New evidence uncovered by scientists at Johns Hopkins Medicine suggests that one root of Alzheimer's disease may be a simple imbalance in acid-alkaline—or pH—chemistry inside brain cells called astrocytes.
Astrocytes work to clear amyloid beta proteins from the spaces between neurons, but decades of evidence has shown that if the clearing process goes awry, amyloid proteins pile up around neurons, leading to the characteristic amyloid plaques and nerve cell degeneration that are the hallmarks of memory-destroying Alzheimer's disease.
For the new study, described online June 26 in Proceedings of the National Academy of Sciences, scientists gave drugs called histone deacetylase, or HDAC, inhibitors to pH-imbalanced mice cells engineered with a common Alzheimer's gene variant. The experiment successfully reversed the pH problem and improved the capacity for amyloid beta clearance.
HDAC inhibitors are approved by the U.S. Food and Drug Administration for use in people with certain types of blood cancers, but not in people with Alzheimer's.
"By the time Alzheimer's disease is diagnosed, most of the neurological damage is done, and it's likely too late to reverse the disease's progression," says Rajini Rao, professor of physiology at the Johns Hopkins University School of Medicine. "That's why we need to focus on the earliest pathological symptoms or markers of Alzheimer's disease, and we know that the biology and chemistry of endosomes is an important factor long before cognitive decline sets in."
Nearly 20 years ago, scientists at Johns Hopkins and New York University discovered that endosomes—circular compartments that ferry cargo within cells—are larger and far more abundant in brain cells of people destined to develop Alzheimer's disease. This hinted at an underlying problem with endosomes that could lead to an accumulation of amyloid protein in spaces around neurons, Rao says.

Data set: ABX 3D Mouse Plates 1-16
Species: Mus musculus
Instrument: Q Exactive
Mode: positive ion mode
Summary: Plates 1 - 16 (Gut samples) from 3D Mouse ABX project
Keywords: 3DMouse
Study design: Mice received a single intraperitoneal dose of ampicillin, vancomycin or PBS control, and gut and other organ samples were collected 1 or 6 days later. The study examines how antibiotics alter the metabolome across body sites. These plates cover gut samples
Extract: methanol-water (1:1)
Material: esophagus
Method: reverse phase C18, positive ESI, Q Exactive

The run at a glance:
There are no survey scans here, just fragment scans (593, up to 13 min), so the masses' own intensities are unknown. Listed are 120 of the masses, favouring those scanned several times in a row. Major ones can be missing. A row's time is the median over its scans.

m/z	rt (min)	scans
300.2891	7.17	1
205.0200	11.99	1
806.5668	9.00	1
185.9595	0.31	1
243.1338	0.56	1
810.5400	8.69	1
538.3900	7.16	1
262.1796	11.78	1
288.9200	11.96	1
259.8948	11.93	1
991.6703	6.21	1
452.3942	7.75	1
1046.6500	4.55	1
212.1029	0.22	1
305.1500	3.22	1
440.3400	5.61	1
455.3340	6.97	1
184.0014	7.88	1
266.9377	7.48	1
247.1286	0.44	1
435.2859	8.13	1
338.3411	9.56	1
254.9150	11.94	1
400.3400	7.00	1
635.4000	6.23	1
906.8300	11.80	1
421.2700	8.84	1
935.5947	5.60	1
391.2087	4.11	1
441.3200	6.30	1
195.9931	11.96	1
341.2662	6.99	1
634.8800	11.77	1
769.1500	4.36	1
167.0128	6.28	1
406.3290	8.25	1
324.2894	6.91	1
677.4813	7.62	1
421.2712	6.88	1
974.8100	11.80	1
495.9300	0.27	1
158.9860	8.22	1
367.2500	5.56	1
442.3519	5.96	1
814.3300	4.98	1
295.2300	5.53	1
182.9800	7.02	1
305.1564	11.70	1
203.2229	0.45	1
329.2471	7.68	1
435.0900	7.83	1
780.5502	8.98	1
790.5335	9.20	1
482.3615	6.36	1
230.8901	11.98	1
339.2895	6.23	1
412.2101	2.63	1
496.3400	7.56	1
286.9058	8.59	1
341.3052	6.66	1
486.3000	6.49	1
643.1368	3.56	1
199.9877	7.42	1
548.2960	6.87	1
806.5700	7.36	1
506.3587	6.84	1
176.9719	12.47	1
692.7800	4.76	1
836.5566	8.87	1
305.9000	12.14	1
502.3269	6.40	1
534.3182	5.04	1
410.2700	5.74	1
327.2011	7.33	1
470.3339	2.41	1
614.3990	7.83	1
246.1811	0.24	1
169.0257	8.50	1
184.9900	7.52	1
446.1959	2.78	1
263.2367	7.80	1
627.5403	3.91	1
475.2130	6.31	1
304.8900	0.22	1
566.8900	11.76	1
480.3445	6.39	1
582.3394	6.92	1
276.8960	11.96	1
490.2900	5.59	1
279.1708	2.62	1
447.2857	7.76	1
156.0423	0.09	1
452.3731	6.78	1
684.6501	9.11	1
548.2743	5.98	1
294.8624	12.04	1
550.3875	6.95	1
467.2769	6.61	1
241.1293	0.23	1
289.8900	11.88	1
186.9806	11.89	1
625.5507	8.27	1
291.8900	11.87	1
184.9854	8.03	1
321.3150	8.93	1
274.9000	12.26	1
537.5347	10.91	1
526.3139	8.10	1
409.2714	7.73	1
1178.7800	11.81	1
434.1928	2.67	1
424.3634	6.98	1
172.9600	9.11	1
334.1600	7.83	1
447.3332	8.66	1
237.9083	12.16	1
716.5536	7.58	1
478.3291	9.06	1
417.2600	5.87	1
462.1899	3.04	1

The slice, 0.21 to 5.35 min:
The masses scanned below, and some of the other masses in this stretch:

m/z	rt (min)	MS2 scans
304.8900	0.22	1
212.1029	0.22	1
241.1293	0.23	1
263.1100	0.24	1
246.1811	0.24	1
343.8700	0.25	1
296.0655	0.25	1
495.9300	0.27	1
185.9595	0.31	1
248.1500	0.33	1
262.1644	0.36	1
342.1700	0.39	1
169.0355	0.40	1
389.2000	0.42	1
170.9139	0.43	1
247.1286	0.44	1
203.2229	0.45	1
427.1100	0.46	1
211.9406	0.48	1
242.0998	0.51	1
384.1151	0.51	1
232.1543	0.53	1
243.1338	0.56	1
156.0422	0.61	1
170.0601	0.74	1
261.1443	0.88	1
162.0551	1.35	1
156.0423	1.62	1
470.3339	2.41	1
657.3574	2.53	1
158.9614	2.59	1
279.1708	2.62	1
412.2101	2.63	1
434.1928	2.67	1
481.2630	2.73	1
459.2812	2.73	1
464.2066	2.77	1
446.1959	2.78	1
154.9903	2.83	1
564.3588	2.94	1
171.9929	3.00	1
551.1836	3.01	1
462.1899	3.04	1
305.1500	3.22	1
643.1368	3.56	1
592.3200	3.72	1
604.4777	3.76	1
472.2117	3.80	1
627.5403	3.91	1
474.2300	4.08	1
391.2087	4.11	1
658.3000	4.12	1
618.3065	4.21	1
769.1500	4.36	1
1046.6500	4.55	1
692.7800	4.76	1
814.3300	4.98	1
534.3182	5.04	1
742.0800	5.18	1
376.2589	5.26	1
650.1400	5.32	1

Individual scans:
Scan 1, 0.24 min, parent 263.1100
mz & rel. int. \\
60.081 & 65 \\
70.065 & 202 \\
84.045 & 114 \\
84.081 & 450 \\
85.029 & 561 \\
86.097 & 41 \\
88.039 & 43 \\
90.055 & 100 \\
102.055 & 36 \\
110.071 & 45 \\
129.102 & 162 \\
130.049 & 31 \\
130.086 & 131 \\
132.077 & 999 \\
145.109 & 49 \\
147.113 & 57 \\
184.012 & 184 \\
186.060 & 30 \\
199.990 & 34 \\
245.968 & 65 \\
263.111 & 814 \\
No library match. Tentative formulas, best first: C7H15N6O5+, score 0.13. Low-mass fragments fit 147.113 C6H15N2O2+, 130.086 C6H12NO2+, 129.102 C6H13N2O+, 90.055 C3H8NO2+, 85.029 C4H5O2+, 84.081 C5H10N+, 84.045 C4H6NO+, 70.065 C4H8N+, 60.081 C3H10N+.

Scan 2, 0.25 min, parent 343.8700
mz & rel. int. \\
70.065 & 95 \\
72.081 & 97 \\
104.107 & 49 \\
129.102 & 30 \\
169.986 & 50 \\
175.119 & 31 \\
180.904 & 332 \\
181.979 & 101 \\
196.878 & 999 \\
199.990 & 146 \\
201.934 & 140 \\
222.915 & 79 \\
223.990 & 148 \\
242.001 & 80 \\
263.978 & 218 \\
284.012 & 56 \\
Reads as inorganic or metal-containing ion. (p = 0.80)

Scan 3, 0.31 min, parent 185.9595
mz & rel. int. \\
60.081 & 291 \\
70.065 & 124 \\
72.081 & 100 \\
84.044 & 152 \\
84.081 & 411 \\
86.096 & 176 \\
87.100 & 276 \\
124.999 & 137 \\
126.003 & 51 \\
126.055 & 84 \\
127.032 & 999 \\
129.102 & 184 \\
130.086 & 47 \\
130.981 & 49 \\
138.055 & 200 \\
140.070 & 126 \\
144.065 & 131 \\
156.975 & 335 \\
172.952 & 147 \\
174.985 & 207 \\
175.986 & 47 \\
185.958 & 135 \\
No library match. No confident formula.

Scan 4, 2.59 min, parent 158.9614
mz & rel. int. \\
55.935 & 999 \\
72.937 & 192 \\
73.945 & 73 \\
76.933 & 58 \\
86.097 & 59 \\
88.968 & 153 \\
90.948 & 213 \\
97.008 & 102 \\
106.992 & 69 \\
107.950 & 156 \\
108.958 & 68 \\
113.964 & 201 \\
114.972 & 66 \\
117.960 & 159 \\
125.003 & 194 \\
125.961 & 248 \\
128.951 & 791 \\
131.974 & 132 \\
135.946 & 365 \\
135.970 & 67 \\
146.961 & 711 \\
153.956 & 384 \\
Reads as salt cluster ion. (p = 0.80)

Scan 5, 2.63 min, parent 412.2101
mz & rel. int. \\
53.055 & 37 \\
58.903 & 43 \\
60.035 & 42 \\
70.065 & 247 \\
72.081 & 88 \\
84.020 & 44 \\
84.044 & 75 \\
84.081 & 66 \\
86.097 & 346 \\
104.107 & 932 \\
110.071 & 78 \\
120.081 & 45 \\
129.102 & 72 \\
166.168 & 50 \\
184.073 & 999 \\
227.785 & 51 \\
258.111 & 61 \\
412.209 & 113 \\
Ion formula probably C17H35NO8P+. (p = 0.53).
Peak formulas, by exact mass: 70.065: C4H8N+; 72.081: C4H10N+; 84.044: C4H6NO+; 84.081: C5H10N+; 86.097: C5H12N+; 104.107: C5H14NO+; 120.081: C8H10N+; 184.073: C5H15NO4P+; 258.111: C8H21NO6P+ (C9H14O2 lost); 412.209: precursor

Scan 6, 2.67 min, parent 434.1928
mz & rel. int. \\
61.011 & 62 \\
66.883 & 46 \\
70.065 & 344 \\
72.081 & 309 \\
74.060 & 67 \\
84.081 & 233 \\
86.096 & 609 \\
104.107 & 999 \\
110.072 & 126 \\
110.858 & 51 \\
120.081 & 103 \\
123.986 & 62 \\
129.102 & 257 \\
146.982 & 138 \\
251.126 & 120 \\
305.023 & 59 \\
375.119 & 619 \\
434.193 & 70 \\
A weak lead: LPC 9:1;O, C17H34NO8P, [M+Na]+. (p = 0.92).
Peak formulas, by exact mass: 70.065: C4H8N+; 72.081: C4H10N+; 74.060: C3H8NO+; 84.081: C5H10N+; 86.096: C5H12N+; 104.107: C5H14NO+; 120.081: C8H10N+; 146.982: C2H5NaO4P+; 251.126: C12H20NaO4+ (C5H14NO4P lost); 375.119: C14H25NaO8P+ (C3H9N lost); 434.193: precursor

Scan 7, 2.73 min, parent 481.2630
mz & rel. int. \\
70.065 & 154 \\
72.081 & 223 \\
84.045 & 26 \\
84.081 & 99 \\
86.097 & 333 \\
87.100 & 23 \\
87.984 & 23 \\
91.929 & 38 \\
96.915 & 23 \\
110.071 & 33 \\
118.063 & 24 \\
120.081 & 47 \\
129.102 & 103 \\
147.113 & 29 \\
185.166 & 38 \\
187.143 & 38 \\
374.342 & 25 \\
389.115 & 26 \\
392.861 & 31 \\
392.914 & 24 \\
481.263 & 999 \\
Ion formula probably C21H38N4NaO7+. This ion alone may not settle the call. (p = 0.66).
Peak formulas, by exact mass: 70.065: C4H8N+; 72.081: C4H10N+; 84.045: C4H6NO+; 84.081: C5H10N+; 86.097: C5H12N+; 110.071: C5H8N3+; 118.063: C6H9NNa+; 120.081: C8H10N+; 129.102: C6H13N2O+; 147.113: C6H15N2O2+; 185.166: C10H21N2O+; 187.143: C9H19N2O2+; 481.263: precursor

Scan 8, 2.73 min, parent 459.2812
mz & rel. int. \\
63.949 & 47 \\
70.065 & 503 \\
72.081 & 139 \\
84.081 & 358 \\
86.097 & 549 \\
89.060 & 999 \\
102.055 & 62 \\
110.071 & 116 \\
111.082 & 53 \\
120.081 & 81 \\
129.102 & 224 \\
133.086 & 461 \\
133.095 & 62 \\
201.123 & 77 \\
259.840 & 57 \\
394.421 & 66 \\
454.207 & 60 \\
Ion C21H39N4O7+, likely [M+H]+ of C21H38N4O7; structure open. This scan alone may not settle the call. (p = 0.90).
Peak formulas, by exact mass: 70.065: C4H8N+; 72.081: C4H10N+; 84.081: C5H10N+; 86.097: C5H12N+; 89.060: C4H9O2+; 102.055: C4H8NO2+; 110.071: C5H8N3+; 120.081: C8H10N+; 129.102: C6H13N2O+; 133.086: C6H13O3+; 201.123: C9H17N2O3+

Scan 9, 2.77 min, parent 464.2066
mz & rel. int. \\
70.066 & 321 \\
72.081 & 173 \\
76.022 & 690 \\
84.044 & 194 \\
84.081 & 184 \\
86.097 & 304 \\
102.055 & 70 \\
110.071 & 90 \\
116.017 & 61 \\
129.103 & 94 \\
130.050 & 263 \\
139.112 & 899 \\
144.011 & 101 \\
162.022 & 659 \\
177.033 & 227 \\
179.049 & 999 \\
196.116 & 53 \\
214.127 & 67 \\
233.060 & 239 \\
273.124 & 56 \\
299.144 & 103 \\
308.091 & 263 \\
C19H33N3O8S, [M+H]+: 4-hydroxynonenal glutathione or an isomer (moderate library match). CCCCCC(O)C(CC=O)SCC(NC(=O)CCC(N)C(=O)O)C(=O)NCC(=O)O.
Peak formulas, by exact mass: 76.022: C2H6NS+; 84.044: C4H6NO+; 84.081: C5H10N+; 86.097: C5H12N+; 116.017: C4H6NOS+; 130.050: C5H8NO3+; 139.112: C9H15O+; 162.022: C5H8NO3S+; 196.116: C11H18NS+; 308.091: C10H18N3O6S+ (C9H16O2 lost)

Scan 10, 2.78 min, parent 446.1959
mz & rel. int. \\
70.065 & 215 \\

To shuttle their cargo from place to place, endosomes use chaperones—proteins that bind to specific cargo and bring them back and forth from the cell's surface. Whether and how well this binding occurs depends on the proper pH level inside the endosome, a delicate balance of acidity and alkalinity, or acid and base, that makes endosomes float to the surface and slip back down into the cell.
Researchers cautioned that most HDAC inhibitors cannot cross the blood-brain barrier, a significant challenge to the direct use of the drugs for brain disorders. The scientists say they are planning additional experiments to see if HDAC inhibitors have a similar effect in lab-grown astrocytes from Alzheimer's patients, and that there is the potential to design HDAC inhibitors that can cross the barrier.
However, the scientists note that even before those experiments can happen, far more research is needed to verify and explain the precise relationship between amyloid proteins and Alzheimer's disease, which affects an estimated 50 million people worldwide. To date, there is no cure and no drugs that can predictably or demonstrably prevent or reverse Alzheimer's disease symptoms.Read more from Hopkins Medicine